Experimental results have shown that premixing the gaseous fuel with air prior to mixing the carrier airstream with water from the second passage and air from the first rotating airstream decreases the amount of water needed to achieve an acceptable level of nitrous oxide emissions in comparison to equivalent constructions which do not premix the gaseous fuel and air. As a result, less water is required for the same level nitrous oxide emissions. This results in a reduction in the amount of carbon monoxide formed in the combustion process. Thus, this construction particularly enhances the low emission performance of the burner. Nearly the same result will obtain by more effectively mixing the steam with the air under those operative conditions in which: steam is injected via the fourth annular passage; and, fuel or a fuel and water mixture is injected via the second annular passage.

Good mixing will occur, utilizing the alternate embodiment shown in FIG. 4 and FIG. 4a which mix the gaseous steam with either the inner swirling airstream or the outer swirling airstream.

As with the parent fuel injector shown in U.S. Pat. No. 4,977,740, either fuel injector is easily assembled by integrally joining the manifold section 62 to the conical deflector section 64 to form the first casing module. The casing module is slidable with respect to the inner wall 66 and the first outer wall 56. Assembly is further enhanced by the modularity of the inner air supply means 54 which includes the inner wall 66 and its heat shield 70, and the center body 76 and swirl vanes 86 which may be fabricated as a unit. The swirl vanes 86 may engage the heat shield 70 or the inner wall 66. Should the vanes engage the heat shield 70, the contracting nature of the inner wall 66 will provide retention of the swirl vanes should the swirl vanes separate for any reason from the heat shield.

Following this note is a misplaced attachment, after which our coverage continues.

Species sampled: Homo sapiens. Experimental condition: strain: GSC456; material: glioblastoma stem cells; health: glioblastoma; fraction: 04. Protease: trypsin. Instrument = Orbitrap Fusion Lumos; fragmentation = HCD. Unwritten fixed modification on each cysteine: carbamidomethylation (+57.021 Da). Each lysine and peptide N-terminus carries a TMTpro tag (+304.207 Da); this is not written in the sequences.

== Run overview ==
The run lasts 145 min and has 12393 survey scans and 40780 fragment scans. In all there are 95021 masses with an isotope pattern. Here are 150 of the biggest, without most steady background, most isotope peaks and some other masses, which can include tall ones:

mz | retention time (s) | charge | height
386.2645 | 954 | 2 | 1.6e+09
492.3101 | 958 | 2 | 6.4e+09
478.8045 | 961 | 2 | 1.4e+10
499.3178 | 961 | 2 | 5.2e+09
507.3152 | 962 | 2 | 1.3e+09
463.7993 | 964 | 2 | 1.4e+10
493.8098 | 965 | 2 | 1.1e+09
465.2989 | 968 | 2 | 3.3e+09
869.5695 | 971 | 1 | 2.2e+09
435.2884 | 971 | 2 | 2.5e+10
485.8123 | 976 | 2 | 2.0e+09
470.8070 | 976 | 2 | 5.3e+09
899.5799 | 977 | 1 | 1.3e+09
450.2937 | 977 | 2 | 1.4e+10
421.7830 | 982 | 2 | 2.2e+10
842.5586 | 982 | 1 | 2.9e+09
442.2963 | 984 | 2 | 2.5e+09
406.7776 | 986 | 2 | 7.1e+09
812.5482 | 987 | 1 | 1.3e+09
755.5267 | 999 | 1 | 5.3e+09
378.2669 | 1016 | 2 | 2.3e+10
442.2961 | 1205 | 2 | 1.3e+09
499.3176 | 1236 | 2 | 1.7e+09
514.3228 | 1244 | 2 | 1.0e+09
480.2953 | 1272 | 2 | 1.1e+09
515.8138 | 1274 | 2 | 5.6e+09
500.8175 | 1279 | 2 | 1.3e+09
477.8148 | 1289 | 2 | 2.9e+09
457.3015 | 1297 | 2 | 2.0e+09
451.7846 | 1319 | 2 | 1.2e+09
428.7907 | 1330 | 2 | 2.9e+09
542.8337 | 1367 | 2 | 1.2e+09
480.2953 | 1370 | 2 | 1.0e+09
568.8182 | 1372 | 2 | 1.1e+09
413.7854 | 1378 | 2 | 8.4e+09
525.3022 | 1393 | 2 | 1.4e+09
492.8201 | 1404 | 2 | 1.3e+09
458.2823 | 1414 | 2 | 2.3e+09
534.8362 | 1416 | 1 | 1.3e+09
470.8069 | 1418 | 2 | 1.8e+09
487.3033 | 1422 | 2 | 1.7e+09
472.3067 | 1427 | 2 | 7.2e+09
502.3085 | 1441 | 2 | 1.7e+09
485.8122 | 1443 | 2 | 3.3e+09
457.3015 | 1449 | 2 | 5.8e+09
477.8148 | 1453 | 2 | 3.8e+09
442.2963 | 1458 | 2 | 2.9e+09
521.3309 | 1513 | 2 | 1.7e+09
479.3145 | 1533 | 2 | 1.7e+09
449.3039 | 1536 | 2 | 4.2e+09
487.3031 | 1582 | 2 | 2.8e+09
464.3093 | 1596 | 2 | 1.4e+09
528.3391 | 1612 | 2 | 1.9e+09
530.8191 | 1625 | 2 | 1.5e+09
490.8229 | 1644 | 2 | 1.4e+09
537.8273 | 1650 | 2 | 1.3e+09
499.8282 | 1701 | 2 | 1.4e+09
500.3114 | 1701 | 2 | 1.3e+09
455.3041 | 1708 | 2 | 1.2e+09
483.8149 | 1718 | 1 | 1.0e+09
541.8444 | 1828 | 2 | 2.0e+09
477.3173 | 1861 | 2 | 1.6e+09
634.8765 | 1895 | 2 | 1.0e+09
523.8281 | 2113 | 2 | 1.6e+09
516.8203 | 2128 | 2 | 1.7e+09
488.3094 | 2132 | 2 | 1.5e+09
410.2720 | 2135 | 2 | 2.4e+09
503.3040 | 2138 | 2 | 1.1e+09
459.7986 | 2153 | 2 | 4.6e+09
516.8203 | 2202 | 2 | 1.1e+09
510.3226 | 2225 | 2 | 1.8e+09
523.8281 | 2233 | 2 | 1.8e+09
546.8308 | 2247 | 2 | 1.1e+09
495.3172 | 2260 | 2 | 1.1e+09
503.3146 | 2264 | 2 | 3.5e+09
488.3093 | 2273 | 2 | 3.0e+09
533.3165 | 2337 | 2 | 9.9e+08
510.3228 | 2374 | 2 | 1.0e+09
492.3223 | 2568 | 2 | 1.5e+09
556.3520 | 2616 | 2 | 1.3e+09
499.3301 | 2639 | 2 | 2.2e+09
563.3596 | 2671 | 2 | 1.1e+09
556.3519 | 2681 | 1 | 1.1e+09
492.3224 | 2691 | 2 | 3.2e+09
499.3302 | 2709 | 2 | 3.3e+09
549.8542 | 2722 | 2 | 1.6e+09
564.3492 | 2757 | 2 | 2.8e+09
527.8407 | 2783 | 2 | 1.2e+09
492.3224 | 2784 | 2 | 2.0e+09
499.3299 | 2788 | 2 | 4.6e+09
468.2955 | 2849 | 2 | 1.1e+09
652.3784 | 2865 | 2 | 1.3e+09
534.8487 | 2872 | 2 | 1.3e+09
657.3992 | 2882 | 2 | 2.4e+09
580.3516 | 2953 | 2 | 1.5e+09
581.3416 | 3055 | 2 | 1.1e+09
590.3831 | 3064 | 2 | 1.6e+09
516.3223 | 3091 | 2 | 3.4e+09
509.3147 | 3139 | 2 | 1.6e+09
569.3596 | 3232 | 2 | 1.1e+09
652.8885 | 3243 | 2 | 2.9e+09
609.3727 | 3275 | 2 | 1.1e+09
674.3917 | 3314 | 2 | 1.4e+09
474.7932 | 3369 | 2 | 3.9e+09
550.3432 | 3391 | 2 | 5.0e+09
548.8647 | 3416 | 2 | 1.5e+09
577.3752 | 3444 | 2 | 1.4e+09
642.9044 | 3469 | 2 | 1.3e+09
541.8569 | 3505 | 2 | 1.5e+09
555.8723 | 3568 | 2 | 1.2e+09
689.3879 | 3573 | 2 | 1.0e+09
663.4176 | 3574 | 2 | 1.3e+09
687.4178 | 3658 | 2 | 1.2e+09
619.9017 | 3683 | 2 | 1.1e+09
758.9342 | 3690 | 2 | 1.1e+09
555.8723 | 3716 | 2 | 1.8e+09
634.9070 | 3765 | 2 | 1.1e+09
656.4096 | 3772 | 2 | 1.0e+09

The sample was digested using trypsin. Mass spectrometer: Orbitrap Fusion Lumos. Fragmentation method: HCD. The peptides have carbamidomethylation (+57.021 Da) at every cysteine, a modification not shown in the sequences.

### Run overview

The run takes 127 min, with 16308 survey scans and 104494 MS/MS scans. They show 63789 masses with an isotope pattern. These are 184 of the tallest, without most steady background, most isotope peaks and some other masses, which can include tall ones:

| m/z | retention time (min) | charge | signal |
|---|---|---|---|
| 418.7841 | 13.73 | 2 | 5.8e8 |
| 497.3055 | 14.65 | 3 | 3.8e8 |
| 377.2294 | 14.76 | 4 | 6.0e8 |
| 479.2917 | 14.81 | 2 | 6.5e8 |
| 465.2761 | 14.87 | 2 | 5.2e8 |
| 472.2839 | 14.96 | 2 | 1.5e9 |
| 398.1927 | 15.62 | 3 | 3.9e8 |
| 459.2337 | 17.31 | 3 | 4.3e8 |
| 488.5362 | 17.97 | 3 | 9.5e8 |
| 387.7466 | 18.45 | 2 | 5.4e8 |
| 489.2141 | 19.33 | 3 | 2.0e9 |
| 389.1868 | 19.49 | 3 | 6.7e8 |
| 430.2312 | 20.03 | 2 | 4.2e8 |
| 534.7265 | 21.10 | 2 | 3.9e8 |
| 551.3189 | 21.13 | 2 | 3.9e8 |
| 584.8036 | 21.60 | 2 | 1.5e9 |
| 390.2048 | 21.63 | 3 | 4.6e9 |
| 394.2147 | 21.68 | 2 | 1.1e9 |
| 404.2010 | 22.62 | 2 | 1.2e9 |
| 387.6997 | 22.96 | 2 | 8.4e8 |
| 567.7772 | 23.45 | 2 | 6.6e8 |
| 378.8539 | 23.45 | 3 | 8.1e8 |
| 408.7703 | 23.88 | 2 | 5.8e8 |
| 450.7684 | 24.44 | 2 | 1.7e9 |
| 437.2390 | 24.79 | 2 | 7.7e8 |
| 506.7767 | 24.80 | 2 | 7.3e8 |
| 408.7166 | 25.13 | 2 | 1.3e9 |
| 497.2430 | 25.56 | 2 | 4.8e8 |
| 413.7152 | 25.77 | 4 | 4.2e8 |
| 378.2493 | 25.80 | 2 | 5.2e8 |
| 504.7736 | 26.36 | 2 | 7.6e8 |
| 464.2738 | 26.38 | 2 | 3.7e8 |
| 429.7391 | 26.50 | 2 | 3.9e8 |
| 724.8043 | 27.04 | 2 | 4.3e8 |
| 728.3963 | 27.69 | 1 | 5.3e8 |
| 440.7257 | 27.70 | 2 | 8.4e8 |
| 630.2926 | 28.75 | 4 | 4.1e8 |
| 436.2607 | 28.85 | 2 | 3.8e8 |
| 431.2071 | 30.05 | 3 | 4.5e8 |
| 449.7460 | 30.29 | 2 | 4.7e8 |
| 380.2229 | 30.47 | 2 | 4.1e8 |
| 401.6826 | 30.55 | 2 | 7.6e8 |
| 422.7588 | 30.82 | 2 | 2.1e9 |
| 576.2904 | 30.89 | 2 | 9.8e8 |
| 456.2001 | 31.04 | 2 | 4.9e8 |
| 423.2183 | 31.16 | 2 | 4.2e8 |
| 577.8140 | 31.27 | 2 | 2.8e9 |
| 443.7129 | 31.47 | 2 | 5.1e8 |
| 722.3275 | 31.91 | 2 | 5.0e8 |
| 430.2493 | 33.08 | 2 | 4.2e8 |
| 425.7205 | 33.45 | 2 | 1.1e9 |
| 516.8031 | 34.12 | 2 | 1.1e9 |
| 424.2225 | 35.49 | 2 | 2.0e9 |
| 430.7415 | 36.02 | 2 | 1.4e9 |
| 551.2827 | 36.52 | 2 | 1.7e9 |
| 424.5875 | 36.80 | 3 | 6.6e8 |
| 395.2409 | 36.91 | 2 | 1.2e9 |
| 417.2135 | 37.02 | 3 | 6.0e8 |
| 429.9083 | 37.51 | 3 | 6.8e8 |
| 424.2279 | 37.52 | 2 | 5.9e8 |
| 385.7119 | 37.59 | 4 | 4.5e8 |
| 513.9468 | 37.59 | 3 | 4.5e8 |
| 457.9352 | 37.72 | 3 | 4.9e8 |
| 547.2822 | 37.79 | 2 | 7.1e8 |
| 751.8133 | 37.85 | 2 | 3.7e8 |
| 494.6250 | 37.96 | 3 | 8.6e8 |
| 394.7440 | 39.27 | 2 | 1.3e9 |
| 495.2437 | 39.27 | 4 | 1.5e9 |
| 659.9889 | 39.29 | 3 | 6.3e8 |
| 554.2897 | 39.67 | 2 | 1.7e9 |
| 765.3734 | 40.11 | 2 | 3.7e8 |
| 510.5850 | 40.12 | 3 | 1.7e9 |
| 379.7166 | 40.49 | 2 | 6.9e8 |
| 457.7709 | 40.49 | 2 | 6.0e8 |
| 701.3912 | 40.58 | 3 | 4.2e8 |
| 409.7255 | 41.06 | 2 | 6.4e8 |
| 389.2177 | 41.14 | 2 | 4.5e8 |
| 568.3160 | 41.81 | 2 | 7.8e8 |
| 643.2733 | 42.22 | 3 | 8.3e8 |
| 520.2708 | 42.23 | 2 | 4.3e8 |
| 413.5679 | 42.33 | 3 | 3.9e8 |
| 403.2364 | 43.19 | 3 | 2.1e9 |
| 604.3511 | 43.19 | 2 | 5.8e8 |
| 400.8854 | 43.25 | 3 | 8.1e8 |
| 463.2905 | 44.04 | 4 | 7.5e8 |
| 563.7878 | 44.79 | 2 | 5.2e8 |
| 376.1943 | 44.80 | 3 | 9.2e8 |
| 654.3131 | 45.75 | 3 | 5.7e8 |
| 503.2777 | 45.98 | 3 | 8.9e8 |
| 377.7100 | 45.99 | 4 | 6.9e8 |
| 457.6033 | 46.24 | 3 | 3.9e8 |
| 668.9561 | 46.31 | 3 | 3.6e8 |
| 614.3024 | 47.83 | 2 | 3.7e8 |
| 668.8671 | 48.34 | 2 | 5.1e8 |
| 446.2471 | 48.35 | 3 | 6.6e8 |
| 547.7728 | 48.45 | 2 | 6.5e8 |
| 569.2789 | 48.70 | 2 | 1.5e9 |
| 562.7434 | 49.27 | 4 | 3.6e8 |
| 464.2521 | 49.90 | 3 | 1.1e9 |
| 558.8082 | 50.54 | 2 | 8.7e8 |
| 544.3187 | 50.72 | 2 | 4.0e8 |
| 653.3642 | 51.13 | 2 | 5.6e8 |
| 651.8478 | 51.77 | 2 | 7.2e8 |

During assembly, the inner air supply means may be fabricated as one-piece construction and the casing and conical deflector assembled as another one-piece construction. The first outer wall 56 is slidable over the inner air supply means and the casing is slidable over the first outer wall to provide the assembled configuration. Thereafter, the first and second conduits are inserted through the casing to complete the construction. In the alternate embodiment the third conduit and either the means 124 or 136 are added to the casing to supply steam.

Although the invention has been shown and described with respect to detailed embodiments thereof, it should be understood by those skilled in the art that various changes in form and detail thereof may be made without departing from the spirit and scope of the claimed invention.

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Referenced by
Citing PatentFiling datePublication dateApplicantTitle
US5615555 *Oct 12, 1994Apr 1, 1997European Gas Turbines LimitedFor a turbine-engine combustor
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Classifications
U.S. Classification60/776, 60/39.463, 60/742, 60/39.55
International ClassificationF23R3/28, F23L7/00, F23R3/14, F23D17/00, F23R3/00
Cooperative ClassificationF23L7/00, F23D17/002
European ClassificationF23D17/00B, F23L7/00
Legal Events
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Nov 16, 2006FPAYFee payment
Year of fee payment: 12
Jan 2, 2003REMIMaintenance fee reminder mailed
Dec 9, 2002FPAYFee payment
Year of fee payment: 8
Nov 12, 1998FPAYFee payment
Year of fee payment: 4
Sep 27, 1993ASAssignment
Owner name: FLEISCHHAUER, GENE D., CONNECTICUT
Free format text: ASSIGNMENT OF ASSIGNORS INTEREST;ASSIGNORS:LEMON, DONALD T.;HU, AARON S.;SCHLEIN, BARRY C.;AND OTHERS;REEL/FRAME:006771/0783;SIGNING DATES FROM 19930729 TO 19930914